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How Is Rise in US Crude Oil Rig Count Bearish for Prices?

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Weekly US crude oil rig count

On September 16, 2016, Baker Hughes (BHI) released its US crude oil rig count. It reported that the US crude oil rig count rose by two to 416 rigs between September 9 and September 16, 2016. The US crude oil rig count rose for the 11th time in the last 12 weeks for the week ending September 16. The number of active rigs rose on the back of higher crude oil prices earlier this year.

This rise in the rig count could slow down the pace of US crude oil production and pressure crude oil prices again. For more on prices, read part one of this series.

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The rise in US drilling activity will positively impact oil production. It could also positively impact the revenues of companies such as Diamond Offshore Drilling (DO), Transocean (RIG), Cobalt International Energy (CIE), Baker Hughes, and Laredo Petroleum (LPI). The US crude oil rig count has fallen 35.4% YoY (year-over-year), but it has risen 0.5% week-over-week.

US crude oil rig count’s peaks and lows  

The US crude oil rig count peaked at 1,609 in October 2014. In contrast, it hit 316 in the week ending May 27, 2016, which was the lowest level since the 1940s. US drilling activity fell due to lower crude oil prices. The lower prices were due to oversupply.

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EIA’s monthly drilling report 

The EIA (U.S. Energy Information Administration) released its Drilling Productivity report on September 12, 2016. It reported that US crude oil production would fall in the seven shale regions by 61,000 bpd (barrels per day) to 4.4 million bpd in October 2016 compared to the previous month. Production is expected to fall in the Eagle Ford and Bakken Shale regions during the same period.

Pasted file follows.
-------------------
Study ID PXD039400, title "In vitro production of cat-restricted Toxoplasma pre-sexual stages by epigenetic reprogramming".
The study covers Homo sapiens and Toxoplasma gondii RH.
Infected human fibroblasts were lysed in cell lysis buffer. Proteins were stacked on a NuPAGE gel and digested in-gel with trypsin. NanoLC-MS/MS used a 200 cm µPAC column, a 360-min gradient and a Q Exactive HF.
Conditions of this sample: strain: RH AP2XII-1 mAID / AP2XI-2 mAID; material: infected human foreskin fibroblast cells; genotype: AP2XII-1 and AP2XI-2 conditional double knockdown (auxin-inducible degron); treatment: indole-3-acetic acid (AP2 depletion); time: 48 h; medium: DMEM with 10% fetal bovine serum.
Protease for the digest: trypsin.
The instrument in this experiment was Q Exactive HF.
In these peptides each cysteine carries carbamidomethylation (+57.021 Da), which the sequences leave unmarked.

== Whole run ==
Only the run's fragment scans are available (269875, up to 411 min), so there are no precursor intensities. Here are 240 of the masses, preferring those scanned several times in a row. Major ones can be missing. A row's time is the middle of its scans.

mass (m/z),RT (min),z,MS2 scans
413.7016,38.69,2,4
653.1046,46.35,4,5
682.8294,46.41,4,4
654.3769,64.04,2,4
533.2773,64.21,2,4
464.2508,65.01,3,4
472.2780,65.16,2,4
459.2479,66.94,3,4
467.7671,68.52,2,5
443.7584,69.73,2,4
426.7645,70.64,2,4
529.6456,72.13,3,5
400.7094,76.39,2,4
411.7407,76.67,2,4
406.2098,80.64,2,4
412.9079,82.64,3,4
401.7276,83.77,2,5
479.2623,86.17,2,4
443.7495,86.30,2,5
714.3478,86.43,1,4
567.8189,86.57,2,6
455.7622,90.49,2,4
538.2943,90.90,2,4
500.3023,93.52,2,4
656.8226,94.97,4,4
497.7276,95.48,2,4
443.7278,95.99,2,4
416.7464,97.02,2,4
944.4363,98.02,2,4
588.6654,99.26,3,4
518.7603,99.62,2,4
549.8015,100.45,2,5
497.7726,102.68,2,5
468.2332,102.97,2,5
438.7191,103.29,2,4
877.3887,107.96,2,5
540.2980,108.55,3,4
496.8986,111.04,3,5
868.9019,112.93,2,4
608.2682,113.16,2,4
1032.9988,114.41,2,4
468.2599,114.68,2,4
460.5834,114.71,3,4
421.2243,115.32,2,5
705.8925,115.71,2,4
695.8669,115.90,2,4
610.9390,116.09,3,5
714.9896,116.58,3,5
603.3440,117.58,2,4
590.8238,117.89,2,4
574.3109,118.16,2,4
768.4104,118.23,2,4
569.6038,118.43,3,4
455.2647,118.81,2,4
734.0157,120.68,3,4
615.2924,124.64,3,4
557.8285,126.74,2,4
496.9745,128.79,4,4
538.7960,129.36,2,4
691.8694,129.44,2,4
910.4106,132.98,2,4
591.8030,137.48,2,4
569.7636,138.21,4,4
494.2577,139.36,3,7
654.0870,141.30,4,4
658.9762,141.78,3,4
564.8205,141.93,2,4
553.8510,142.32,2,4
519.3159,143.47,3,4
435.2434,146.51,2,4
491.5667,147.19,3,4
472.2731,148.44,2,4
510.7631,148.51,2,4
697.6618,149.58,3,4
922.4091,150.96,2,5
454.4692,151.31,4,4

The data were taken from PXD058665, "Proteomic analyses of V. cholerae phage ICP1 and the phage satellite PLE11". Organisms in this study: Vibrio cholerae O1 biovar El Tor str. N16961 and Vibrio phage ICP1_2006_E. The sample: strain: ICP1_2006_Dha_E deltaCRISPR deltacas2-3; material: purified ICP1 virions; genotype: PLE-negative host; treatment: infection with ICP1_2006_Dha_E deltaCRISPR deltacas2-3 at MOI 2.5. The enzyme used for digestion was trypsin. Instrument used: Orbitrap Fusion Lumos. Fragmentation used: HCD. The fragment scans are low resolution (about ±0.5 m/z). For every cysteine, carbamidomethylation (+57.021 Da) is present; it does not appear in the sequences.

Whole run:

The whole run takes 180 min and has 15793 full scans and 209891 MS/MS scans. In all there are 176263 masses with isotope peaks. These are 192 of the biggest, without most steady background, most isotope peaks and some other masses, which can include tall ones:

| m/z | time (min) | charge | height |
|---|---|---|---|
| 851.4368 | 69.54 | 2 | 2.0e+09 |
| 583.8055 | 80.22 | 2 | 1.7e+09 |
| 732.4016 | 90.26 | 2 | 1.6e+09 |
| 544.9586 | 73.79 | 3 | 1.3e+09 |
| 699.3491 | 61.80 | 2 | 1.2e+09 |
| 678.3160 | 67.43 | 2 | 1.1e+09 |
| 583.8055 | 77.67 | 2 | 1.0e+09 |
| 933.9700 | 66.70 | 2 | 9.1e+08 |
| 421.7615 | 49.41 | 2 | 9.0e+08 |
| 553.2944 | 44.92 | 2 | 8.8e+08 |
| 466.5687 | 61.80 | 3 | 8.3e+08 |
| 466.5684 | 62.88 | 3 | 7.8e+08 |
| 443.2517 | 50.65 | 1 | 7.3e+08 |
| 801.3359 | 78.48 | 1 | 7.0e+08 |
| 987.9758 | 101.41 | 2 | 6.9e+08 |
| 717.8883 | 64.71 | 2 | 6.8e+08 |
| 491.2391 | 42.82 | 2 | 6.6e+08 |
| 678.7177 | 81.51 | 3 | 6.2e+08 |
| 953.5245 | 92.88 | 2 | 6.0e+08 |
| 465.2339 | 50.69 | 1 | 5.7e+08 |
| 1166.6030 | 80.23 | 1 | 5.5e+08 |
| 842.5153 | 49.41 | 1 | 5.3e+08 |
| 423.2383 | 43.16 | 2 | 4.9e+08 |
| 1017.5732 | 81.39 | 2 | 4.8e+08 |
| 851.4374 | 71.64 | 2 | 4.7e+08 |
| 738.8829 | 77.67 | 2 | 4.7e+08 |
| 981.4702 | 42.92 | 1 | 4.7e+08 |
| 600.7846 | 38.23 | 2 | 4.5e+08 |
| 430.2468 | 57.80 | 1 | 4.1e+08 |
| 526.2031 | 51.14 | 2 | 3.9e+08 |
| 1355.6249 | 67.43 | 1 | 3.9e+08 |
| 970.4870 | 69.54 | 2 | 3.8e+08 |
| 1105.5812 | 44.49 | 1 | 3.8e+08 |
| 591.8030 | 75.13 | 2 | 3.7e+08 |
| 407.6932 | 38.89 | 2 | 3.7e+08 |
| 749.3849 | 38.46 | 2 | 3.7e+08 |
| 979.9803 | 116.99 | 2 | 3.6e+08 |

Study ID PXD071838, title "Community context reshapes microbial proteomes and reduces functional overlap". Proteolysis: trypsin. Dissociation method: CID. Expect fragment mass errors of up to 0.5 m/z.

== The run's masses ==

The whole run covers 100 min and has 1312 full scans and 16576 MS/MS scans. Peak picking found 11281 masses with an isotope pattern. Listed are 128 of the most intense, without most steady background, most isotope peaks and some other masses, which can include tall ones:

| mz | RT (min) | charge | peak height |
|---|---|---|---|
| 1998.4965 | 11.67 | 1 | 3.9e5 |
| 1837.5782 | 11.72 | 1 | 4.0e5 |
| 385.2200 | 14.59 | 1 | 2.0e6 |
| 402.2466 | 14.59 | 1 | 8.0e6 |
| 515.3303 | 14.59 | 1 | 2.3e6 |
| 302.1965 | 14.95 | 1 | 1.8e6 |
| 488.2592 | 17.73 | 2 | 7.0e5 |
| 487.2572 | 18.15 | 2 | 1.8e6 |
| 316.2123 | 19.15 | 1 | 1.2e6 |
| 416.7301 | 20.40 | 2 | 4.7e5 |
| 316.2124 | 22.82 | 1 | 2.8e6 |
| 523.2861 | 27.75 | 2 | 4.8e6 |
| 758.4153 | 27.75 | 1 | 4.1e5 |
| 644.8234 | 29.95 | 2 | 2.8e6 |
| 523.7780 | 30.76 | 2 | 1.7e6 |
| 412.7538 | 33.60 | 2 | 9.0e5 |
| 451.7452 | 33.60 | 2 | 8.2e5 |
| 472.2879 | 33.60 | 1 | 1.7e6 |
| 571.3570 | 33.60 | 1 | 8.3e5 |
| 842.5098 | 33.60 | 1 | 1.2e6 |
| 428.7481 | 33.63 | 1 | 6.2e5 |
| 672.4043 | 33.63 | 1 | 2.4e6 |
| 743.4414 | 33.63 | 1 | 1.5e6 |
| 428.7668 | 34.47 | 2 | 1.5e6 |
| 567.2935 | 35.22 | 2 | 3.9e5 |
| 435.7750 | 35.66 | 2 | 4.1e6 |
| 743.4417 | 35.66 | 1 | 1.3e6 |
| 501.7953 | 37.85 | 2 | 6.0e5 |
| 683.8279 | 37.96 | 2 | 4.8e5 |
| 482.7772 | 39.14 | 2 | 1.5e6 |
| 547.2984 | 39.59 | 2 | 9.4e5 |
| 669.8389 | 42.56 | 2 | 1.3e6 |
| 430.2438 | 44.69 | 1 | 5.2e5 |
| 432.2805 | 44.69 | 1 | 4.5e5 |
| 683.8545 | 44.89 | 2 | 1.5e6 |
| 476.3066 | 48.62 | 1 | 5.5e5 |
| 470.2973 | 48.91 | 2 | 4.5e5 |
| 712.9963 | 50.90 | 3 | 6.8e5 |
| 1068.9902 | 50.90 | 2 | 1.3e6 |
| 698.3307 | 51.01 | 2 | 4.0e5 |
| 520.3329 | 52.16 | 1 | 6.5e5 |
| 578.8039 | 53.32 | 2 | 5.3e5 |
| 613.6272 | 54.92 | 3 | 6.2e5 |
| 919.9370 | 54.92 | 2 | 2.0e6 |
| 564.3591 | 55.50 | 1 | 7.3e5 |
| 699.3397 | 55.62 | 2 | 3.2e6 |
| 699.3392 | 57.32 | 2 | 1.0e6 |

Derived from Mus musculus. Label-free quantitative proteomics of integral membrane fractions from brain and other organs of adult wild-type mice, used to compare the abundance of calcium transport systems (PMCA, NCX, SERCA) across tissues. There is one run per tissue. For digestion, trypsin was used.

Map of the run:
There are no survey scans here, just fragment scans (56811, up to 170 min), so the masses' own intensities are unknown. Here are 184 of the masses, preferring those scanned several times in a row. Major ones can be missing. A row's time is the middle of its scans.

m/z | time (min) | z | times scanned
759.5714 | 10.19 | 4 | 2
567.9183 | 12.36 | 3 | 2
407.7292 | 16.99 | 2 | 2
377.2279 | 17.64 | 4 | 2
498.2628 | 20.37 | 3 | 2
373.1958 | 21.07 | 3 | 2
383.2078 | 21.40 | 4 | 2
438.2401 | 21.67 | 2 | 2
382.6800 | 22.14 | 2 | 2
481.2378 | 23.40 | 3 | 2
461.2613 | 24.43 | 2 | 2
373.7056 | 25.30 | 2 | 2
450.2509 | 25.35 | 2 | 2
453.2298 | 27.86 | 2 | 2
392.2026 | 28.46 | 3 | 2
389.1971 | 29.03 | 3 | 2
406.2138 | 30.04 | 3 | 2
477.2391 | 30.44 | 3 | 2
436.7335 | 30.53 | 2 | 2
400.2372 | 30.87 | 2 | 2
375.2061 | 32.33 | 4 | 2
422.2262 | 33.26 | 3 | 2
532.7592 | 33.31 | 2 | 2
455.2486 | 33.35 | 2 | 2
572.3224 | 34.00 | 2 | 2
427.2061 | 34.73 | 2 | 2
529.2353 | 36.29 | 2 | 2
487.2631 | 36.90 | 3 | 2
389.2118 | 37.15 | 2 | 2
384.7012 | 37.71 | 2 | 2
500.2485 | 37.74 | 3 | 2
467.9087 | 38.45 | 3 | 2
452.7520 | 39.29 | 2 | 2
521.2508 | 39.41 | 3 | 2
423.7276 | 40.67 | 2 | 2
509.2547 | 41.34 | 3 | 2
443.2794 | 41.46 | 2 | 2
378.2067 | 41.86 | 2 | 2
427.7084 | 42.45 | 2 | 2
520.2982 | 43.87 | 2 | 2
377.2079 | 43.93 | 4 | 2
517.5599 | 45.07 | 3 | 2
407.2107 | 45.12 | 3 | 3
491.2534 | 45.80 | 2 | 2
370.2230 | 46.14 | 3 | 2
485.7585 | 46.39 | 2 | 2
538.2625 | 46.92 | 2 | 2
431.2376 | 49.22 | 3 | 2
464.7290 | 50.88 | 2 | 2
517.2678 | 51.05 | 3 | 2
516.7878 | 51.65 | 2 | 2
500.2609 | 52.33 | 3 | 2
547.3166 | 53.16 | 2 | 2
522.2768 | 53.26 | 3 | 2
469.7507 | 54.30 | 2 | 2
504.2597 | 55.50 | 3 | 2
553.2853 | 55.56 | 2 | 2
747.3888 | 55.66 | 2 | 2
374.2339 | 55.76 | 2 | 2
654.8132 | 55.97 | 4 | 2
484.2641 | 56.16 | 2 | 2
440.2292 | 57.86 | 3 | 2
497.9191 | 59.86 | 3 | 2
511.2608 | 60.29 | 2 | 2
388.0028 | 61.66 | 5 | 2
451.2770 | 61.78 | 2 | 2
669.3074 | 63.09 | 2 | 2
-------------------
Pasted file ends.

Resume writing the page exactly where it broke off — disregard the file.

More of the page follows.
Monthly international rig count  

Baker Hughes’s international oil rig count excludes data in the US and Canada. It showed that oil rigs rose by three rigs to 680 for July 2016 compared to the previous month. The count rose 0.4% month-over-month. However, it fell by 169 rigs, or 19.9%, YoY.

Impact on ETFs  

The roller coaster ride in oil and gas prices impacts oil producers and drillers. It also impacts funds such as the iShares Global Energy (IXC), the iShares U.S. Energy ETF (IYE), the VelocityShares 3x Long Crude Oil ETN (UWTI), the United States 12 Month Oil ETF (USL), the Fidelity MSCI Energy ETF (FENY), the ProShares Ultra Bloomberg Crude Oil ETF (UCO), and the PowerShares DWA Energy Momentum ETF (PXI).

In the next part of this series, we’ll take a look at the Commodity Futures Trading Commission’s Commitments of Traders report.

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